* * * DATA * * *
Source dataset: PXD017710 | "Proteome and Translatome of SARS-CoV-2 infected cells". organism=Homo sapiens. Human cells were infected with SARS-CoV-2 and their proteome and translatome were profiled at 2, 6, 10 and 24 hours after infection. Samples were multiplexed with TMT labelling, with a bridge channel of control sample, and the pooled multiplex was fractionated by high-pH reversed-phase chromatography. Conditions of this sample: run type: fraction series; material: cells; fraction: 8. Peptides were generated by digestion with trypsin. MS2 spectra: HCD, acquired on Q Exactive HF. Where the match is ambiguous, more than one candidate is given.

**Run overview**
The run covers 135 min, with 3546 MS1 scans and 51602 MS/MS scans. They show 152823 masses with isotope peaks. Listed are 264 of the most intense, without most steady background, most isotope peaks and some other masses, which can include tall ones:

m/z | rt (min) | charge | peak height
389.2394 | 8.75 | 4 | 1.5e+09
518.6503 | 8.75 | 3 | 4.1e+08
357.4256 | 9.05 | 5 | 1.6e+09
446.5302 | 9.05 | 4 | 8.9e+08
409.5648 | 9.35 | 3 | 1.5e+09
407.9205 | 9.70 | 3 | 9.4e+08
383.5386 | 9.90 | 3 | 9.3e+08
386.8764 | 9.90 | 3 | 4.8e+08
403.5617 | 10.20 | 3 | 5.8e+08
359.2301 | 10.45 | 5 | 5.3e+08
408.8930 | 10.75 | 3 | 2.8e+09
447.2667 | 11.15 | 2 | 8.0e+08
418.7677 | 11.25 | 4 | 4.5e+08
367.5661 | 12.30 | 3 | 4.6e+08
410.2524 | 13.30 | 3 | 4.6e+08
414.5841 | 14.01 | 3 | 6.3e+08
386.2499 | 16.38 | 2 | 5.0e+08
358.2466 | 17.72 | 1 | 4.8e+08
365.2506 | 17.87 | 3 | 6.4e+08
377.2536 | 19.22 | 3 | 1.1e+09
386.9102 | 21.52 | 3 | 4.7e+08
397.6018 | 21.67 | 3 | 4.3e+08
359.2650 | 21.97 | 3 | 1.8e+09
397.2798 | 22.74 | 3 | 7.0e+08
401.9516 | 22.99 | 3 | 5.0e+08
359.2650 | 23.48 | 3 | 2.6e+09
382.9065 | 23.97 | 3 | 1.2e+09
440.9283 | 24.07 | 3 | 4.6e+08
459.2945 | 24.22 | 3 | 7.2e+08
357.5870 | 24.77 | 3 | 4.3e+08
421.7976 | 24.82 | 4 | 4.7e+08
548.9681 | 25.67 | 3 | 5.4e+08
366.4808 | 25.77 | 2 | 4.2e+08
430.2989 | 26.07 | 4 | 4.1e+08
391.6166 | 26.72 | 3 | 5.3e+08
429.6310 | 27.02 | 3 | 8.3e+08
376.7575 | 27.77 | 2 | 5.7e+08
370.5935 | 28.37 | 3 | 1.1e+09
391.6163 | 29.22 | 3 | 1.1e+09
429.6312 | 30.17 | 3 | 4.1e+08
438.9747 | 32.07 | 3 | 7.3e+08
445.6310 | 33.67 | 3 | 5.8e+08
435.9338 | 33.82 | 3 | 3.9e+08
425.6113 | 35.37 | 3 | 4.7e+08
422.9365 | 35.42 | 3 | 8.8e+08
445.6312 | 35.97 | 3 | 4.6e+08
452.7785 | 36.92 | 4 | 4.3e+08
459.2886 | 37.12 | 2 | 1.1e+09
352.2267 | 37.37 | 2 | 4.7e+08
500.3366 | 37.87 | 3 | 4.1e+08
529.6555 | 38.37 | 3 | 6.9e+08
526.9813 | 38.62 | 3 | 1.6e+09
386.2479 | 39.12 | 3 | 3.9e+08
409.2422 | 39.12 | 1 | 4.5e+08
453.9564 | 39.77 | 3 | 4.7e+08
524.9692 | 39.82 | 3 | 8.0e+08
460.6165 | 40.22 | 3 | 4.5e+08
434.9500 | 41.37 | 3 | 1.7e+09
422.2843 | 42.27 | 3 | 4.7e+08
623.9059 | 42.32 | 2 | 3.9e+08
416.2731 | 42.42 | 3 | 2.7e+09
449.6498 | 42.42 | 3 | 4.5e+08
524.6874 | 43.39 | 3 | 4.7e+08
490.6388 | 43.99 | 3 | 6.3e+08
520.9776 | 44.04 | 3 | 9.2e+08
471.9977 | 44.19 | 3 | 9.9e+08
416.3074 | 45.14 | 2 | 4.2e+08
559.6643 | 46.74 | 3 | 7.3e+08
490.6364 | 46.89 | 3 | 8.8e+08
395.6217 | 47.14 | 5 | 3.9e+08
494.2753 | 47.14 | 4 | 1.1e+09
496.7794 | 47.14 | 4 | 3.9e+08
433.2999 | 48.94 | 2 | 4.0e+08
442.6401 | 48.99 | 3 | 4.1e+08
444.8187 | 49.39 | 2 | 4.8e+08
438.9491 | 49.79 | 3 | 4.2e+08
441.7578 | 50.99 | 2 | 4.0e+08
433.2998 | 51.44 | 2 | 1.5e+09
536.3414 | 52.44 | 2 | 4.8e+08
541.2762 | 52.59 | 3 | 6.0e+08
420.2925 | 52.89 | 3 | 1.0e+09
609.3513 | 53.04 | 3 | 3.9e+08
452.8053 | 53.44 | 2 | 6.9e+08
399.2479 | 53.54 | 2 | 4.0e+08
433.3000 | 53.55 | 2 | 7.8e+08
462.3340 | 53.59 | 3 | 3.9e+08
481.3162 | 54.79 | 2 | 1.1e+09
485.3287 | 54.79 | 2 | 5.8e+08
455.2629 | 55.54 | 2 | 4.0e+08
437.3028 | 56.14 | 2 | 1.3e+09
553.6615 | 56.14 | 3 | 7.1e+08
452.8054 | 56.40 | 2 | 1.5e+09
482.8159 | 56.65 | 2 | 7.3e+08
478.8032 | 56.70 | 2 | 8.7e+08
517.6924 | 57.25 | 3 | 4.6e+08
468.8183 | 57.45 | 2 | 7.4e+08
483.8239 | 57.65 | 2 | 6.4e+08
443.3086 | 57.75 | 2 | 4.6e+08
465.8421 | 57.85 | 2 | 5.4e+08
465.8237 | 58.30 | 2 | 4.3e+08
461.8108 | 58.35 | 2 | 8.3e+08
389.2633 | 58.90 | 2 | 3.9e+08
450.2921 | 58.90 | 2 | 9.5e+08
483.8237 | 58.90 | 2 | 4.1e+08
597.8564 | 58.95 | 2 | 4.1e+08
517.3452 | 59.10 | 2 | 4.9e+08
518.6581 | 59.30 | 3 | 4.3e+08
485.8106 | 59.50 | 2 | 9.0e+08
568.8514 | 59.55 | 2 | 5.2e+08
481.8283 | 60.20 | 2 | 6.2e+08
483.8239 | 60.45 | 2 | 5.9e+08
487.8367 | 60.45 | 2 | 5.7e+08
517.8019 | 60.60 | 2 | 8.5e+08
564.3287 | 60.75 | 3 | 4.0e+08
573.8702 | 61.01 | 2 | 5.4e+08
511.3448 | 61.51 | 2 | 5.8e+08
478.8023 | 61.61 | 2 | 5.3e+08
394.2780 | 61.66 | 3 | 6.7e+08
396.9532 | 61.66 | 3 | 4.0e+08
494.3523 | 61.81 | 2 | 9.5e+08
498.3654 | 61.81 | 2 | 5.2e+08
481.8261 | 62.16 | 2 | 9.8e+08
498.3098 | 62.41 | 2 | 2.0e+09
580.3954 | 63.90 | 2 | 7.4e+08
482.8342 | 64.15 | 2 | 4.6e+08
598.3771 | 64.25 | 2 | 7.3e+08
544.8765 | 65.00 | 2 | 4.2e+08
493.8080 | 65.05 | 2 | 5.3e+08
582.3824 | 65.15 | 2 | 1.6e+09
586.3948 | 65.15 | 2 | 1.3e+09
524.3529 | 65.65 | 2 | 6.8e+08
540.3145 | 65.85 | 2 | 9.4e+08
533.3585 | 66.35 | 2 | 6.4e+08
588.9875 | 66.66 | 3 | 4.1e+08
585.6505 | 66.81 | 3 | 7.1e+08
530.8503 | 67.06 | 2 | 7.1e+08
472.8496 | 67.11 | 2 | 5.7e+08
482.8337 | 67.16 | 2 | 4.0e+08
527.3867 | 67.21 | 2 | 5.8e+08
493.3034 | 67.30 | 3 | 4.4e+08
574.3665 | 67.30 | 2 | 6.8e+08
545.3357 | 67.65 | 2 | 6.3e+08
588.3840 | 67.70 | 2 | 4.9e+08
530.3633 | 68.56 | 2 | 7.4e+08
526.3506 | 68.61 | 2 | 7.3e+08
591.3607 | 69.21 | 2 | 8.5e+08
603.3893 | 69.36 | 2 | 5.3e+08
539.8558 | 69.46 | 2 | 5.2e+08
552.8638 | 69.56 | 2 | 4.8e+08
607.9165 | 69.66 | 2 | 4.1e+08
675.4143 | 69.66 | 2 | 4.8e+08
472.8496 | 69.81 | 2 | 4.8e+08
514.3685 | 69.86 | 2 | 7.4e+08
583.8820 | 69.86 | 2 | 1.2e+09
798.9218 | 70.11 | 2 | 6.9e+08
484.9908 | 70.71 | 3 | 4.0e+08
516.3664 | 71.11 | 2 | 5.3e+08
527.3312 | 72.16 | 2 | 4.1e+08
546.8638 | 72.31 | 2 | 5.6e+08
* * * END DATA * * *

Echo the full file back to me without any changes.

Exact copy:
Source dataset: PXD017710 | "Proteome and Translatome of SARS-CoV-2 infected cells". organism=Homo sapiens. Human cells were infected with SARS-CoV-2 and their proteome and translatome were profiled at 2, 6, 10 and 24 hours after infection. Samples were multiplexed with TMT labelling, with a bridge channel of control sample, and the pooled multiplex was fractionated by high-pH reversed-phase chromatography. Conditions of this sample: run type: fraction series; material: cells; fraction: 8. Peptides were generated by digestion with trypsin. MS2 spectra: HCD, acquired on Q Exactive HF. Where the match is ambiguous, more than one candidate is given.

**Run overview**
The run covers 135 min, with 3546 MS1 scans and 51602 MS/MS scans. They show 152823 masses with isotope peaks. Listed are 264 of the most intense, without most steady background, most isotope peaks and some other masses, which can include tall ones:

m/z | rt (min) | charge | peak height
389.2394 | 8.75 | 4 | 1.5e+09
518.6503 | 8.75 | 3 | 4.1e+08
357.4256 | 9.05 | 5 | 1.6e+09
446.5302 | 9.05 | 4 | 8.9e+08
409.5648 | 9.35 | 3 | 1.5e+09
407.9205 | 9.70 | 3 | 9.4e+08
383.5386 | 9.90 | 3 | 9.3e+08
386.8764 | 9.90 | 3 | 4.8e+08
403.5617 | 10.20 | 3 | 5.8e+08
359.2301 | 10.45 | 5 | 5.3e+08
408.8930 | 10.75 | 3 | 2.8e+09
447.2667 | 11.15 | 2 | 8.0e+08
418.7677 | 11.25 | 4 | 4.5e+08
367.5661 | 12.30 | 3 | 4.6e+08
410.2524 | 13.30 | 3 | 4.6e+08
414.5841 | 14.01 | 3 | 6.3e+08
386.2499 | 16.38 | 2 | 5.0e+08
358.2466 | 17.72 | 1 | 4.8e+08
365.2506 | 17.87 | 3 | 6.4e+08
377.2536 | 19.22 | 3 | 1.1e+09
386.9102 | 21.52 | 3 | 4.7e+08
397.6018 | 21.67 | 3 | 4.3e+08
359.2650 | 21.97 | 3 | 1.8e+09
397.2798 | 22.74 | 3 | 7.0e+08
401.9516 | 22.99 | 3 | 5.0e+08
359.2650 | 23.48 | 3 | 2.6e+09
382.9065 | 23.97 | 3 | 1.2e+09
440.9283 | 24.07 | 3 | 4.6e+08
459.2945 | 24.22 | 3 | 7.2e+08
357.5870 | 24.77 | 3 | 4.3e+08
421.7976 | 24.82 | 4 | 4.7e+08
548.9681 | 25.67 | 3 | 5.4e+08
366.4808 | 25.77 | 2 | 4.2e+08
430.2989 | 26.07 | 4 | 4.1e+08
391.6166 | 26.72 | 3 | 5.3e+08
429.6310 | 27.02 | 3 | 8.3e+08
376.7575 | 27.77 | 2 | 5.7e+08
370.5935 | 28.37 | 3 | 1.1e+09
391.6163 | 29.22 | 3 | 1.1e+09
429.6312 | 30.17 | 3 | 4.1e+08
438.9747 | 32.07 | 3 | 7.3e+08
445.6310 | 33.67 | 3 | 5.8e+08
435.9338 | 33.82 | 3 | 3.9e+08
425.6113 | 35.37 | 3 | 4.7e+08
422.9365 | 35.42 | 3 | 8.8e+08
445.6312 | 35.97 | 3 | 4.6e+08
452.7785 | 36.92 | 4 | 4.3e+08
459.2886 | 37.12 | 2 | 1.1e+09
352.2267 | 37.37 | 2 | 4.7e+08
500.3366 | 37.87 | 3 | 4.1e+08
529.6555 | 38.37 | 3 | 6.9e+08
526.9813 | 38.62 | 3 | 1.6e+09
386.2479 | 39.12 | 3 | 3.9e+08
409.2422 | 39.12 | 1 | 4.5e+08
453.9564 | 39.77 | 3 | 4.7e+08
524.9692 | 39.82 | 3 | 8.0e+08
460.6165 | 40.22 | 3 | 4.5e+08
434.9500 | 41.37 | 3 | 1.7e+09
422.2843 | 42.27 | 3 | 4.7e+08
623.9059 | 42.32 | 2 | 3.9e+08
416.2731 | 42.42 | 3 | 2.7e+09
449.6498 | 42.42 | 3 | 4.5e+08
524.6874 | 43.39 | 3 | 4.7e+08
490.6388 | 43.99 | 3 | 6.3e+08
520.9776 | 44.04 | 3 | 9.2e+08
471.9977 | 44.19 | 3 | 9.9e+08
416.3074 | 45.14 | 2 | 4.2e+08
559.6643 | 46.74 | 3 | 7.3e+08
490.6364 | 46.89 | 3 | 8.8e+08
395.6217 | 47.14 | 5 | 3.9e+08
494.2753 | 47.14 | 4 | 1.1e+09
496.7794 | 47.14 | 4 | 3.9e+08
433.2999 | 48.94 | 2 | 4.0e+08
442.6401 | 48.99 | 3 | 4.1e+08
444.8187 | 49.39 | 2 | 4.8e+08
438.9491 | 49.79 | 3 | 4.2e+08
441.7578 | 50.99 | 2 | 4.0e+08
433.2998 | 51.44 | 2 | 1.5e+09
536.3414 | 52.44 | 2 | 4.8e+08
541.2762 | 52.59 | 3 | 6.0e+08
420.2925 | 52.89 | 3 | 1.0e+09
609.3513 | 53.04 | 3 | 3.9e+08
452.8053 | 53.44 | 2 | 6.9e+08
399.2479 | 53.54 | 2 | 4.0e+08
433.3000 | 53.55 | 2 | 7.8e+08
462.3340 | 53.59 | 3 | 3.9e+08
481.3162 | 54.79 | 2 | 1.1e+09
485.3287 | 54.79 | 2 | 5.8e+08
455.2629 | 55.54 | 2 | 4.0e+08
437.3028 | 56.14 | 2 | 1.3e+09
553.6615 | 56.14 | 3 | 7.1e+08
452.8054 | 56.40 | 2 | 1.5e+09
482.8159 | 56.65 | 2 | 7.3e+08
478.8032 | 56.70 | 2 | 8.7e+08
517.6924 | 57.25 | 3 | 4.6e+08
468.8183 | 57.45 | 2 | 7.4e+08
483.8239 | 57.65 | 2 | 6.4e+08
443.3086 | 57.75 | 2 | 4.6e+08
465.8421 | 57.85 | 2 | 5.4e+08
465.8237 | 58.30 | 2 | 4.3e+08
461.8108 | 58.35 | 2 | 8.3e+08
389.2633 | 58.90 | 2 | 3.9e+08
450.2921 | 58.90 | 2 | 9.5e+08
483.8237 | 58.90 | 2 | 4.1e+08
597.8564 | 58.95 | 2 | 4.1e+08
517.3452 | 59.10 | 2 | 4.9e+08
518.6581 | 59.30 | 3 | 4.3e+08
485.8106 | 59.50 | 2 | 9.0e+08
568.8514 | 59.55 | 2 | 5.2e+08
481.8283 | 60.20 | 2 | 6.2e+08
483.8239 | 60.45 | 2 | 5.9e+08
487.8367 | 60.45 | 2 | 5.7e+08
517.8019 | 60.60 | 2 | 8.5e+08
564.3287 | 60.75 | 3 | 4.0e+08
573.8702 | 61.01 | 2 | 5.4e+08
511.3448 | 61.51 | 2 | 5.8e+08
478.8023 | 61.61 | 2 | 5.3e+08
394.2780 | 61.66 | 3 | 6.7e+08
396.9532 | 61.66 | 3 | 4.0e+08
494.3523 | 61.81 | 2 | 9.5e+08
498.3654 | 61.81 | 2 | 5.2e+08
481.8261 | 62.16 | 2 | 9.8e+08
498.3098 | 62.41 | 2 | 2.0e+09
580.3954 | 63.90 | 2 | 7.4e+08
482.8342 | 64.15 | 2 | 4.6e+08
598.3771 | 64.25 | 2 | 7.3e+08
544.8765 | 65.00 | 2 | 4.2e+08
493.8080 | 65.05 | 2 | 5.3e+08
582.3824 | 65.15 | 2 | 1.6e+09
586.3948 | 65.15 | 2 | 1.3e+09
524.3529 | 65.65 | 2 | 6.8e+08
540.3145 | 65.85 | 2 | 9.4e+08
533.3585 | 66.35 | 2 | 6.4e+08
588.9875 | 66.66 | 3 | 4.1e+08
585.6505 | 66.81 | 3 | 7.1e+08
530.8503 | 67.06 | 2 | 7.1e+08
472.8496 | 67.11 | 2 | 5.7e+08
482.8337 | 67.16 | 2 | 4.0e+08
527.3867 | 67.21 | 2 | 5.8e+08
493.3034 | 67.30 | 3 | 4.4e+08
574.3665 | 67.30 | 2 | 6.8e+08
545.3357 | 67.65 | 2 | 6.3e+08
588.3840 | 67.70 | 2 | 4.9e+08
530.3633 | 68.56 | 2 | 7.4e+08
526.3506 | 68.61 | 2 | 7.3e+08
591.3607 | 69.21 | 2 | 8.5e+08
603.3893 | 69.36 | 2 | 5.3e+08
539.8558 | 69.46 | 2 | 5.2e+08
552.8638 | 69.56 | 2 | 4.8e+08
607.9165 | 69.66 | 2 | 4.1e+08
675.4143 | 69.66 | 2 | 4.8e+08
472.8496 | 69.81 | 2 | 4.8e+08
514.3685 | 69.86 | 2 | 7.4e+08
583.8820 | 69.86 | 2 | 1.2e+09
798.9218 | 70.11 | 2 | 6.9e+08
484.9908 | 70.71 | 3 | 4.0e+08
516.3664 | 71.11 | 2 | 5.3e+08
527.3312 | 72.16 | 2 | 4.1e+08
546.8638 | 72.31 | 2 | 5.6e+08